Dreamy Carol has Oscar written all over it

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      Starring Cate Blanchett and Rooney Mara. Rated PG.

      Shortly after the Second World War, young Texas-born writer Patricia Highsmith, about to make a name for herself with Strangers on a Train, spent a few weeks working at Bloomingdale’s. Uncharacteristically ensconced in the doll department, she spied an ethereal blond and—much in the manner of Alfred Hitchcock, who would direct Strangers—fantasized about who this remote, fur-coated figure might be.

      The result was her second novel, The Price of Salt, which proved radioactive to her publisher, but was lucratively issued under the pseudonym Claire Morgan. The problem: the lead characters are lesbians, and they don’t die in the end. (Highsmith’s inspiration did, but that’s another story.)

      In Todd Haynes’s flawless Carol, Cate Blanchett perfectly embodies the title character, a suburban socialite, slightly vacuous but effortlessly elegant, who crosses paths with dirt-poor photographer Therese Belivet (an equally strong Rooney Mara), herself working temporarily in a Manhattan department store over Christmas of 1952. They’re magnetically drawn to each other, and their orbit pushes away everyone else, including Therese’s nagging boyfriend (Jake Lacy) and Carol’s soon-to-be ex-husband (Kyle Chandler), who starts a war over their young daughter. Only the older, wealthier woman’s best friend and ex-lover (Sarah Paulson) seems able to weather the following storm.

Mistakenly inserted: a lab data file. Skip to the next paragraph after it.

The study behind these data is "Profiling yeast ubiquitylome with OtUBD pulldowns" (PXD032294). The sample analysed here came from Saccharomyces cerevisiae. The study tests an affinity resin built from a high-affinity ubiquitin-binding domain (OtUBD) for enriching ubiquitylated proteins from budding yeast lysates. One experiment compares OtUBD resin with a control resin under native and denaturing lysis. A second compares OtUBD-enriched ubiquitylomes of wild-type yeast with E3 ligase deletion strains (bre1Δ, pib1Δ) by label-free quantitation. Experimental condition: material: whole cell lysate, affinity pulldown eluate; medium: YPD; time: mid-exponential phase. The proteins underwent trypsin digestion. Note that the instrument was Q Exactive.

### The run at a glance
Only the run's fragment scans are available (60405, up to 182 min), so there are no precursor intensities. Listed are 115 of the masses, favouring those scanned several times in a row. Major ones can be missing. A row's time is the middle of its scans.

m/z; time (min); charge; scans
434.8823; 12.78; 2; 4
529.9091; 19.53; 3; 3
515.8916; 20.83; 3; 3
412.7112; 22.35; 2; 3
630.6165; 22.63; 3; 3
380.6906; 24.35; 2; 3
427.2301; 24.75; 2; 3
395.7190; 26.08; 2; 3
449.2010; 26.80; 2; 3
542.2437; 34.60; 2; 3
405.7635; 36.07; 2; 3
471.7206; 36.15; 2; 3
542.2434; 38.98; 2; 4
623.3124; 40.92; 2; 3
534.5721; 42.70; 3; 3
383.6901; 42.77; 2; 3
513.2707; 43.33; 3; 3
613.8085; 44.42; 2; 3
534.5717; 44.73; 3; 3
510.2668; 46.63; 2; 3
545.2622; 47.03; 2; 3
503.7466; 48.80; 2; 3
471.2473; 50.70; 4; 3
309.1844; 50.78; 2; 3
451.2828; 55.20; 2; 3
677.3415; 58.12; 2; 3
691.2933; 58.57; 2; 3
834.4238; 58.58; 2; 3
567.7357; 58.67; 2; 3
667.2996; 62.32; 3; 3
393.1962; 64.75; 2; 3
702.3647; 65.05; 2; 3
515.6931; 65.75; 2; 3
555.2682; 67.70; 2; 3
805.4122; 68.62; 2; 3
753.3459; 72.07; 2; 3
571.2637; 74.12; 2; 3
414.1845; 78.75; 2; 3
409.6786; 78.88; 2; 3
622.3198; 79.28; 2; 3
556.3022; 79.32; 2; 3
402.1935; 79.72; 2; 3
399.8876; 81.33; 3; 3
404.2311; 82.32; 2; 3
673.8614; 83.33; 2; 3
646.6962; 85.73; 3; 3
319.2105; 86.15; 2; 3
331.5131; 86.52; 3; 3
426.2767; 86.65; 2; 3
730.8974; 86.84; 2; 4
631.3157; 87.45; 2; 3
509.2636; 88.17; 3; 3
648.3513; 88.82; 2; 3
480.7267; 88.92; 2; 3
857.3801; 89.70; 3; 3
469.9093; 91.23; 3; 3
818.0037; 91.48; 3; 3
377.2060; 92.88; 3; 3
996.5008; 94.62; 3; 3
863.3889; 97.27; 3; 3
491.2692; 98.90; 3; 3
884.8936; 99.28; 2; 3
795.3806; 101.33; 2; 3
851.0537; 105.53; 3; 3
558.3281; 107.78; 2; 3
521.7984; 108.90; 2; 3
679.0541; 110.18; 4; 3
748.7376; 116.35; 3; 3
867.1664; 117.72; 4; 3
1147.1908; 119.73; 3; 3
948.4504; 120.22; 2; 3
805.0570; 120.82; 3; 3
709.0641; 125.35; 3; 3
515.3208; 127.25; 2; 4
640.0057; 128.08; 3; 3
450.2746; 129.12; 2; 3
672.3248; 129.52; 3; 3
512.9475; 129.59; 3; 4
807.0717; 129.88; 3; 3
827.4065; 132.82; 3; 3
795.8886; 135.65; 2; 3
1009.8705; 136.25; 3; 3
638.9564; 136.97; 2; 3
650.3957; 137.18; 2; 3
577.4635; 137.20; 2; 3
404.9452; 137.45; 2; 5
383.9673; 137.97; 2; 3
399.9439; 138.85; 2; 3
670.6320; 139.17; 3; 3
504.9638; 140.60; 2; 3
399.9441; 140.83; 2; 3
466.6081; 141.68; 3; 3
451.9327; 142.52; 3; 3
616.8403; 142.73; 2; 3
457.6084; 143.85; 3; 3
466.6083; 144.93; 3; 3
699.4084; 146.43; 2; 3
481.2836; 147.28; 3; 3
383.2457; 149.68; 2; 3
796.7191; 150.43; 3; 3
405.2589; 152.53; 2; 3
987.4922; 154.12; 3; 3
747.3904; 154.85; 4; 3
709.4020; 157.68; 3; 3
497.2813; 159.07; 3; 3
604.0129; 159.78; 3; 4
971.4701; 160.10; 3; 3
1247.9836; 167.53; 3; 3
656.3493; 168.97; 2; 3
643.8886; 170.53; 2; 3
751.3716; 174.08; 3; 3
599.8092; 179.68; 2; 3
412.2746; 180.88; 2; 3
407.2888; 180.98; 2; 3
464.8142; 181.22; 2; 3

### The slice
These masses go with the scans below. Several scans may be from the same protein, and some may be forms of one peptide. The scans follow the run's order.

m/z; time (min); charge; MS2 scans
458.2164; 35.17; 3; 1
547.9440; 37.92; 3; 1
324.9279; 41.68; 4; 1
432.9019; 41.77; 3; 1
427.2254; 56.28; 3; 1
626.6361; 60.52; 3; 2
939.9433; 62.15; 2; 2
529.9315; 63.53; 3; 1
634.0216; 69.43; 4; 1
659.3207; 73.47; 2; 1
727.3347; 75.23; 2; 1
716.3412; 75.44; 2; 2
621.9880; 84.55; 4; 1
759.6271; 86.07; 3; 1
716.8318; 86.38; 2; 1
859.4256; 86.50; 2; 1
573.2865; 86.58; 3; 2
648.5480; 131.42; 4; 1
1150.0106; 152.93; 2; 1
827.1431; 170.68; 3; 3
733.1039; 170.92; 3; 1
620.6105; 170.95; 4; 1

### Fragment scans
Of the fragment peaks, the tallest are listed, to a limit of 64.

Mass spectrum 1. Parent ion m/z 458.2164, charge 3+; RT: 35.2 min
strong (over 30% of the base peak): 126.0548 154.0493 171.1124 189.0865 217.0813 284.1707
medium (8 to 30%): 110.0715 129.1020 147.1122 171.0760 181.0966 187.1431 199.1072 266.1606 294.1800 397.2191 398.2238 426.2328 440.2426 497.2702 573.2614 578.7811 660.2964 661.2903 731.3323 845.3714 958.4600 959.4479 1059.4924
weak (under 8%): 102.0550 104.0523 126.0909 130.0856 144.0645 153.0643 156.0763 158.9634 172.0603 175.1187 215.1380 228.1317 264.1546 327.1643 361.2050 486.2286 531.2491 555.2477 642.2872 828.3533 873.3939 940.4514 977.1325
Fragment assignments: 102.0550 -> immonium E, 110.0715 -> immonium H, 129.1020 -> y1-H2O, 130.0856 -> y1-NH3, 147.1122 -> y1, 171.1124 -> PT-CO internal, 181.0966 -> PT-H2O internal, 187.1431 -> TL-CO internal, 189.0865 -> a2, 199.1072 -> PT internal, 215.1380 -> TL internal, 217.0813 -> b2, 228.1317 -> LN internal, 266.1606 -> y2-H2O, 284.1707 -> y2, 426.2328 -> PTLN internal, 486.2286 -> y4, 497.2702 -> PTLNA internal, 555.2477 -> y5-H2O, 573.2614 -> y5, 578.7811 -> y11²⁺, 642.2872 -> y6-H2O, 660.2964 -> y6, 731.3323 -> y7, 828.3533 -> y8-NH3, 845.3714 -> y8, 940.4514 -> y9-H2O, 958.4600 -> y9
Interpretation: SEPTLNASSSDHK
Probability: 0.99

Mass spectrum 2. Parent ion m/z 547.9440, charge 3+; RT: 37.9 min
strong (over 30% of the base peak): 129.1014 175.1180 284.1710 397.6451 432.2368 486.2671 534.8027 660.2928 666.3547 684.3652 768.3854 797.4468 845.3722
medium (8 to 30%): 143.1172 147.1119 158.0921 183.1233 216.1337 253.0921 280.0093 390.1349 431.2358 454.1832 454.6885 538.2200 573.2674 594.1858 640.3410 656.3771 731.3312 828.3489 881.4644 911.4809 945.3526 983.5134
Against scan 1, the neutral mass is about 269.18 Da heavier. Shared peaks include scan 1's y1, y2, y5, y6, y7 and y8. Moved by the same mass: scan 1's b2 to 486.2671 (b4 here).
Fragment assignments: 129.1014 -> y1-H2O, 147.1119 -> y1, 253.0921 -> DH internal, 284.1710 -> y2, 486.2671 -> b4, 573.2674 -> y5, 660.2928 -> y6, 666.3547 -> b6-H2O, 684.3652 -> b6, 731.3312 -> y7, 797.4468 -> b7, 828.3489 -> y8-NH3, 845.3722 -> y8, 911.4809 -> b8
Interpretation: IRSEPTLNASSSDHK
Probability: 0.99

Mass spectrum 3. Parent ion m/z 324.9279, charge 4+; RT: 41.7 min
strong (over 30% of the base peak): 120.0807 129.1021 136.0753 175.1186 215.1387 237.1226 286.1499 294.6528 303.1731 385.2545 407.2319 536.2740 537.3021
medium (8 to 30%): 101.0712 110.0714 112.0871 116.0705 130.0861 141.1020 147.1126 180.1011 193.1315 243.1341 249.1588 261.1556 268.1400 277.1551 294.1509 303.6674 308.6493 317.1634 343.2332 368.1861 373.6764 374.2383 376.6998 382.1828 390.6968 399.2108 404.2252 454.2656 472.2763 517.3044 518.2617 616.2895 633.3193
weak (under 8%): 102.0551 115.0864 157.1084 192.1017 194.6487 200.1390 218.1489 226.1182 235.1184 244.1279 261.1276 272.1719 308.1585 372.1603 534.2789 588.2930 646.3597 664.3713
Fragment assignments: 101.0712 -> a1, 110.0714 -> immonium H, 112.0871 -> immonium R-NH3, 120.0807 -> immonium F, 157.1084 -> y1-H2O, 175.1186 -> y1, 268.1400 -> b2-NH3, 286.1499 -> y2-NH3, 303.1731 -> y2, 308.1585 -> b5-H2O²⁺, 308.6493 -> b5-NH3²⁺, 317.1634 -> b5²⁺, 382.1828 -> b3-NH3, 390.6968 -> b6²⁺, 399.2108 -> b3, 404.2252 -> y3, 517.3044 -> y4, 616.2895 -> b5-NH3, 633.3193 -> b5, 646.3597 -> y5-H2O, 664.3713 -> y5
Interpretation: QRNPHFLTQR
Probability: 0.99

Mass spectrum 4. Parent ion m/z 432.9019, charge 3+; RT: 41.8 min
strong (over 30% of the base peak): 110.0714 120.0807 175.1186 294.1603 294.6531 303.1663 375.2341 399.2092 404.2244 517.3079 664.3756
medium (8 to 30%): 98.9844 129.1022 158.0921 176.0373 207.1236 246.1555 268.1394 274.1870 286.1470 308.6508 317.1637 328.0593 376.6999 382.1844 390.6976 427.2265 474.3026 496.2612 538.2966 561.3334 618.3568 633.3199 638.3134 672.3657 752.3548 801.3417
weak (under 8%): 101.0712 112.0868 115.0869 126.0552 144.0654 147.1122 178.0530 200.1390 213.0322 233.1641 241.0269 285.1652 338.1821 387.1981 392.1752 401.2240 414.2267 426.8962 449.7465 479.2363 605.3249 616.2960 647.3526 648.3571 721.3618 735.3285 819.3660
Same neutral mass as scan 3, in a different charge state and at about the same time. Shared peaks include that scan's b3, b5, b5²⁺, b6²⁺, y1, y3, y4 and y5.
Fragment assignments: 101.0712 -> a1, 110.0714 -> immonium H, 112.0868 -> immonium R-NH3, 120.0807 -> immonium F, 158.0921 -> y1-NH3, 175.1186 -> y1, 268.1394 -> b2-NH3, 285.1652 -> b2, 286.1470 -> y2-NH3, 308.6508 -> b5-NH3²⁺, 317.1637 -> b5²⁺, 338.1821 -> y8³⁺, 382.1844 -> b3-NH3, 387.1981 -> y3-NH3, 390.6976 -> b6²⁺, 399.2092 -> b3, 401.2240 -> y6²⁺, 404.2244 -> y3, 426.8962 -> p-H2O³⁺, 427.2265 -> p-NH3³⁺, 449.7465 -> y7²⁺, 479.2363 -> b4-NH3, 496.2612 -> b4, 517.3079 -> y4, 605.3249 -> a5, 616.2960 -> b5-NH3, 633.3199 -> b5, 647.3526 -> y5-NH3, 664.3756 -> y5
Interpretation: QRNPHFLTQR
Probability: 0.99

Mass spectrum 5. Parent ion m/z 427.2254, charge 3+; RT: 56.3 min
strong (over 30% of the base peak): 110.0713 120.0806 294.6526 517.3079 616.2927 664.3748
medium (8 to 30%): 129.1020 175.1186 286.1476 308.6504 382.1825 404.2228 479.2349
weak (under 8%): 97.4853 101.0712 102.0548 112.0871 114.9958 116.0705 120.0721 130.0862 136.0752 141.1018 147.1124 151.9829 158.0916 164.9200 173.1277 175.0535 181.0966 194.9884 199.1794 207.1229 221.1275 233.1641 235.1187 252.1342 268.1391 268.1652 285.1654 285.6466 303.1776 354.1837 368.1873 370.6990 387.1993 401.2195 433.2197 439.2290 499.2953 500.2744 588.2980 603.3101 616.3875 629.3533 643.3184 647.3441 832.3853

Starting with sleek costumes by Oscar magnet Sandy Powell and production design by American Hustle’s Judy Becker, Haynes and cinematographer Ed Lachman (who also shot Far From Heaven, Mildred Pierce, and I’m Not There for him) utilized 16mm film, blew that up to 35mm, and then transferred that to digital, capitalizing on the resulting explosion of grain and distorted visual artifacts. But despite the delirious settings and technical tricks, the tale is not frozen in amber.

      A midsection road trip opens the story to faster-paced genre elements. (This was the only entry in Highsmith’s oeuvre not to feature a violent crime, but there’s still a gun in the works.) The result may be too tastefully restrained for some viewers, but for most it will play as a dream fugue of heart-piercing beauty. Carol captures the specifics of one relationship thwarted by Eisenhower-era conventions even as it whispers timeless truth about the affairs of almost any heart.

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